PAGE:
It is also true that the policy section, .020, uses the word "development," E.G., "coordination in the management and development" of shorelines, inherent harm in "piecemeal development", and states that this policy is designed to insure development in a certain manner. RCW 90.58.020. It is apparent, however, that the word "development" in section .020 is used in its common, ordinary sense. A plain reading of this section alone leads one to the conclusion that both "use" and "development" are used in a broad, general sense. The language of section .020 hardly suggests that the meaning of "development" is restricted to the technical, detailed definition contained in RCW 90.58.030(3)(d) and (e). In fact, the introductory clause to section .030 recognizes that the context of the definitions therein may require a different meaning.

In its common usage development means a gradual advance or growth through progressive changes. Use is a more comprehensive concept, that is, employing or using something. A development will always be a use. On the other hand, for example, one might use a shoreline for walking or fishing without developing it in the sense of changing it. In ENGLISH BAY ENTERS. v. ISLAND CY., 89 Wn.2d 16, 20, 568 P.2d 783 (1977) we held that it is not the goal of the shoreline activity which is determinative, but rather the method used. Thus, if fishing were the goal, building a dock to enhance fishing might constitute a development, while fishing from the bank would not, even though the goal is the same. Bolstering our rationale are RCW 90.58.100(2)(b),(c) and (e) which mandate inclusion within the master program elements which clearly may affect use, but which do not necessarily constitute developments. 1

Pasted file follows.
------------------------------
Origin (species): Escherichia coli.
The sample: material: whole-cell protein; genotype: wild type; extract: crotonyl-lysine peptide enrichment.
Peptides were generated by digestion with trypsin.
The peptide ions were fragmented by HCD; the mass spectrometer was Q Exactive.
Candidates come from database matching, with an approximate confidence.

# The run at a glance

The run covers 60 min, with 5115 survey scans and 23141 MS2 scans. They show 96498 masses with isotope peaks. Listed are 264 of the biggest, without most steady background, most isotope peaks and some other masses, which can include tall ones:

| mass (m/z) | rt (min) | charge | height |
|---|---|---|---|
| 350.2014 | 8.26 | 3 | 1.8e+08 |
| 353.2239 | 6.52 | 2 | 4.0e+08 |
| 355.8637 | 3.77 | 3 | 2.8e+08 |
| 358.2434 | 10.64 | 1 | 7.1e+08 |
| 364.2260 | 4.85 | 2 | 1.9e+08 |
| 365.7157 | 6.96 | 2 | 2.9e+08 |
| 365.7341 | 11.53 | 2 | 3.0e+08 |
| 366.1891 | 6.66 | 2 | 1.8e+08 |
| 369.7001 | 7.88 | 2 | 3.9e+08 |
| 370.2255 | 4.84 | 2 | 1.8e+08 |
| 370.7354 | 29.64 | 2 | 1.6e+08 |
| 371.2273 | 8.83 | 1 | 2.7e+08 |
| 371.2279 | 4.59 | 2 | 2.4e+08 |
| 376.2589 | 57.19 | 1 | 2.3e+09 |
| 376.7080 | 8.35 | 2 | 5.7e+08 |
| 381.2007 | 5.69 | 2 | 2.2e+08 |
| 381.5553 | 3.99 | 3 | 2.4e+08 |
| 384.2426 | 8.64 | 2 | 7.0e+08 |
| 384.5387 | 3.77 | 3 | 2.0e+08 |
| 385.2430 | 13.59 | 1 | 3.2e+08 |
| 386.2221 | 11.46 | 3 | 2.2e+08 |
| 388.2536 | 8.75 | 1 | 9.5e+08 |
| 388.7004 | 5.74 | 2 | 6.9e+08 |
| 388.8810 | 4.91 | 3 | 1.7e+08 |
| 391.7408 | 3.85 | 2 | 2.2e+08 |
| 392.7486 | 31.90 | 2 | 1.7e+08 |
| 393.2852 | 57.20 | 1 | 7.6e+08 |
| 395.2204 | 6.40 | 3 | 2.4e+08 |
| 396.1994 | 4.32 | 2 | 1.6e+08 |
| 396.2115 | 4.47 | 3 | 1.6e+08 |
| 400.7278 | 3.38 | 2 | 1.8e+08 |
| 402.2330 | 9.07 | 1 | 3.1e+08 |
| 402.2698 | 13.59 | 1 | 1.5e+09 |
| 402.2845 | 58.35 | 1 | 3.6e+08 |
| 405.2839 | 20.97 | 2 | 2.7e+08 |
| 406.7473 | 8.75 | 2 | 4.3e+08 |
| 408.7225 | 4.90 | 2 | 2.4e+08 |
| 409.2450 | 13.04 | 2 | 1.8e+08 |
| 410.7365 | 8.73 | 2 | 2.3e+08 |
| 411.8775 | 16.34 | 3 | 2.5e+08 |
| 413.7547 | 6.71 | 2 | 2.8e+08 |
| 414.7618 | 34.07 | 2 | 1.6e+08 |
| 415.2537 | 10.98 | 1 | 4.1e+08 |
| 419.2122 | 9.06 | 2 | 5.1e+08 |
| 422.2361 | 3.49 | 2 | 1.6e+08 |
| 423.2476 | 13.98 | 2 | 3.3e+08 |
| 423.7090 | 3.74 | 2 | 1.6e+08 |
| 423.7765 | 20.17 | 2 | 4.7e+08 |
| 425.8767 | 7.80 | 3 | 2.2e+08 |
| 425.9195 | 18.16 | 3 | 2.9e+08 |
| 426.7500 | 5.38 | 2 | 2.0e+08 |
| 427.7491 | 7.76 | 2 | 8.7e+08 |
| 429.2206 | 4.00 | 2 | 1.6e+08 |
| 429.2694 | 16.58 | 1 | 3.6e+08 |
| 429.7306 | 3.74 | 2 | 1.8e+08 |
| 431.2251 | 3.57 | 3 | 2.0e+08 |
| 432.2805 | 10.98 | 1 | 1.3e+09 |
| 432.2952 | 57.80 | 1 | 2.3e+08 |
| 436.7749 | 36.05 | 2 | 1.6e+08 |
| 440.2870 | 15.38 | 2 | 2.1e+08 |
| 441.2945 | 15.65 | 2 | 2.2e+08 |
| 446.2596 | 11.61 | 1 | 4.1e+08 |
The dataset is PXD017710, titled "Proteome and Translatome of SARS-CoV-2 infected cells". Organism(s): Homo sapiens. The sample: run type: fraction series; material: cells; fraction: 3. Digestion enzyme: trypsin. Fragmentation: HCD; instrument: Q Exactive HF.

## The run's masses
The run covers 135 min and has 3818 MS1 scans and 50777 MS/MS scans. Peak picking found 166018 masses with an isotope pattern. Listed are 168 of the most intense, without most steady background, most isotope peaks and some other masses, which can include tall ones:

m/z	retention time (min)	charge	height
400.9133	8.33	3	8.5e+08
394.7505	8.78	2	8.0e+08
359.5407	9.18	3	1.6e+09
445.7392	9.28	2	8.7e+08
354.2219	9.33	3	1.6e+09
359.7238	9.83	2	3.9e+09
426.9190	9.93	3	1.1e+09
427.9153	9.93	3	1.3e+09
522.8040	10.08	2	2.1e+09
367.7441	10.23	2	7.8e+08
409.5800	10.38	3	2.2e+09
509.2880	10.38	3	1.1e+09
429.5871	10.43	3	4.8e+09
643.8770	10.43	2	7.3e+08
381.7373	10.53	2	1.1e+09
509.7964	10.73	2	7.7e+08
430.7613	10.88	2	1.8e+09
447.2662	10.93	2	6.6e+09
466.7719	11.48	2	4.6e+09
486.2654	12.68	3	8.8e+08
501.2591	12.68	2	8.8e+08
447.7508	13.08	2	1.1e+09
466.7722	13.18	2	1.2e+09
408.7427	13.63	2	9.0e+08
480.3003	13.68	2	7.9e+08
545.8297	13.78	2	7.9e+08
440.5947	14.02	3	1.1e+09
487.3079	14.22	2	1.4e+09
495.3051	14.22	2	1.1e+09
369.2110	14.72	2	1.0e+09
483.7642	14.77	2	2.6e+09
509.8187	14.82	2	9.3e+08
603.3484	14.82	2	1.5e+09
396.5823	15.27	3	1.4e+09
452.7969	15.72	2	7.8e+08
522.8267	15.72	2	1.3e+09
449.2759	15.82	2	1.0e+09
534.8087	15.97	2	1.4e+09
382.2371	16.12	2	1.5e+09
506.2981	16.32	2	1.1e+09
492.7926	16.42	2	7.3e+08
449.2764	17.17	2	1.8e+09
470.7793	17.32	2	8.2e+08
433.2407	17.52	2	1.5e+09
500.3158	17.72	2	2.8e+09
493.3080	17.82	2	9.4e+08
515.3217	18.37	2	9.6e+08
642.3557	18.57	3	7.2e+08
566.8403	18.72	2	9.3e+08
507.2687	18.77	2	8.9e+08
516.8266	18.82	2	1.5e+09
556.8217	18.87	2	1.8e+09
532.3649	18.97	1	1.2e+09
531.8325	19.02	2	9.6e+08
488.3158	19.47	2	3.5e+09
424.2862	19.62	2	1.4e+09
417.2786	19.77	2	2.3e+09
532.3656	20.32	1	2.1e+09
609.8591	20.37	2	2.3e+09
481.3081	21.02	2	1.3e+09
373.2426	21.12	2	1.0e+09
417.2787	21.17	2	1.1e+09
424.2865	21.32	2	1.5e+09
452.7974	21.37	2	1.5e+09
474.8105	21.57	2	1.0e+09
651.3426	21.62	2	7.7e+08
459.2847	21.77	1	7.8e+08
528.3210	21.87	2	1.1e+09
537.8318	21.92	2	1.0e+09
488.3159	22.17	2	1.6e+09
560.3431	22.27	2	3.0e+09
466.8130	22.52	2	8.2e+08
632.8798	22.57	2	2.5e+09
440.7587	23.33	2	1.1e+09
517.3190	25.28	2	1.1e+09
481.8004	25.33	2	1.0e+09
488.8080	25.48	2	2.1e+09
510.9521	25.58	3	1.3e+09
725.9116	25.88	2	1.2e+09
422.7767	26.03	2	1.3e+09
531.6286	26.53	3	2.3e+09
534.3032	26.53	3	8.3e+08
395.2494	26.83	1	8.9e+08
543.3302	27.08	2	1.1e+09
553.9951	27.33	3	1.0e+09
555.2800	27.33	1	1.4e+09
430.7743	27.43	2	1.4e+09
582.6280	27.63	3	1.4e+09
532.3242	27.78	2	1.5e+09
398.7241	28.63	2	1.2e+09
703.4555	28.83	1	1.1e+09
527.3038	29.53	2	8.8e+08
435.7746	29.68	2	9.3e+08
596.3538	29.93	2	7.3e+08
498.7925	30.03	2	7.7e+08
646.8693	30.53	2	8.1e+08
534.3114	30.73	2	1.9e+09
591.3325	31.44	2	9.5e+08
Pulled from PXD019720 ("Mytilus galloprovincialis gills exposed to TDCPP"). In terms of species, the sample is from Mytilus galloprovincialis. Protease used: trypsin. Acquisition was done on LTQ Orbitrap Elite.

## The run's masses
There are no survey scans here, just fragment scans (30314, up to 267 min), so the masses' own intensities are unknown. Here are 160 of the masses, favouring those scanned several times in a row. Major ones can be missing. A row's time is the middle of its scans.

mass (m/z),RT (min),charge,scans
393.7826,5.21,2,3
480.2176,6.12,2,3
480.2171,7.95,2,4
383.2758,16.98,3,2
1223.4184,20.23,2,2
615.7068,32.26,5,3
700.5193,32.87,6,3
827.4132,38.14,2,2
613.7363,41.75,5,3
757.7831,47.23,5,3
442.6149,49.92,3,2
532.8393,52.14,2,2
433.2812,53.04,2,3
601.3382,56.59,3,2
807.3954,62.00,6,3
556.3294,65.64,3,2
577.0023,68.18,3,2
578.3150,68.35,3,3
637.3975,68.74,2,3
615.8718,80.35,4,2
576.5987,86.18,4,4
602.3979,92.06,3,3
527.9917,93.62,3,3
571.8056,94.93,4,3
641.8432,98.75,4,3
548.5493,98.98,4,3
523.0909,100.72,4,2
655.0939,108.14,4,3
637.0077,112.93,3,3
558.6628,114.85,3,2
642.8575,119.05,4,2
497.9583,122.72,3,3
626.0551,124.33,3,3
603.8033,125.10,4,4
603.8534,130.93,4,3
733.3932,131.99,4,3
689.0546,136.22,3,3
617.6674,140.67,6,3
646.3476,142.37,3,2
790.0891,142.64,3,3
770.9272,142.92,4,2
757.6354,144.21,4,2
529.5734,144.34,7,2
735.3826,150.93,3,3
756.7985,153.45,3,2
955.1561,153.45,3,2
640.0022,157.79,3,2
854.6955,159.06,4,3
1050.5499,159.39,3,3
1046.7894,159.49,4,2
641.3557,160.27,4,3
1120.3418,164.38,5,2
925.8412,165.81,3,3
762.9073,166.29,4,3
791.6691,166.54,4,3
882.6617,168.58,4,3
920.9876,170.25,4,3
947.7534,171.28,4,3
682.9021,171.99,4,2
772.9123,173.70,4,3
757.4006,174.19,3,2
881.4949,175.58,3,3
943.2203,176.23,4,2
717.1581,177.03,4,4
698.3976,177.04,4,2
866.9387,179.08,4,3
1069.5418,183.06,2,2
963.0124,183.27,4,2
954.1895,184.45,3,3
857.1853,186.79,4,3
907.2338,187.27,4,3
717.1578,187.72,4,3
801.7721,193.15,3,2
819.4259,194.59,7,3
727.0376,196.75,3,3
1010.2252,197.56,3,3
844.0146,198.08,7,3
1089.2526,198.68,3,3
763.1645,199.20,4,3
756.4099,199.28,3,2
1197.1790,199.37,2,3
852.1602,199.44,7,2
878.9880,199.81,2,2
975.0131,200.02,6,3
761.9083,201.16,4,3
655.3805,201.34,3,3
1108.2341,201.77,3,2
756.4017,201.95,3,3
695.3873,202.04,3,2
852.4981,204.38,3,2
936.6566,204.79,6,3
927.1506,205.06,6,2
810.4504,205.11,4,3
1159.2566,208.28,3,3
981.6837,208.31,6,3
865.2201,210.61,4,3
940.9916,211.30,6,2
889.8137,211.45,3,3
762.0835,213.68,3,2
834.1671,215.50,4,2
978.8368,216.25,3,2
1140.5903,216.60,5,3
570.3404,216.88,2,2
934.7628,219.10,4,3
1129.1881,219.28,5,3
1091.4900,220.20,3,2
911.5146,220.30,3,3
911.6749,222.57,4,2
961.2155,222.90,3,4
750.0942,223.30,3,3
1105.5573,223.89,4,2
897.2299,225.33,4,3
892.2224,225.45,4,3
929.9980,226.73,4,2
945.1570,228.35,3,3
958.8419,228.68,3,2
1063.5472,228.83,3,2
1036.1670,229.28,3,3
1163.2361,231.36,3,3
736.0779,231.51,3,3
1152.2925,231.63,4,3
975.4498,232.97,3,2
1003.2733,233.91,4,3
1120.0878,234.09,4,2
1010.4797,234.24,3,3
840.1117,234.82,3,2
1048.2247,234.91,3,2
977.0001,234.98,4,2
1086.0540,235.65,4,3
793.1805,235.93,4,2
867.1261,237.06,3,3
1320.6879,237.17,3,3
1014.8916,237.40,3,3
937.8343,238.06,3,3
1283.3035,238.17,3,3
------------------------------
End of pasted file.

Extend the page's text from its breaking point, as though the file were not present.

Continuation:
1 "(2) The master programs shall include, when appropriate, the following: ". . . "(b) A public access element making provision for public access to publicly owned areas; "(c) A recreational element for the preservation and enlargement of recreational opportunities, including but not limited to parks, tidelands, beaches, and recreational areas; ". . . "(e) A use element which considers the proposed general distribution and general location and extent of the use on shorelines and adjacent land areas for housing, business, industry, transportation, agriculture, natural resources, recreation, education, public buildings and grounds, and other categories of public and private uses of the land;" RCW 90.58.100(2)(b), (c), (e).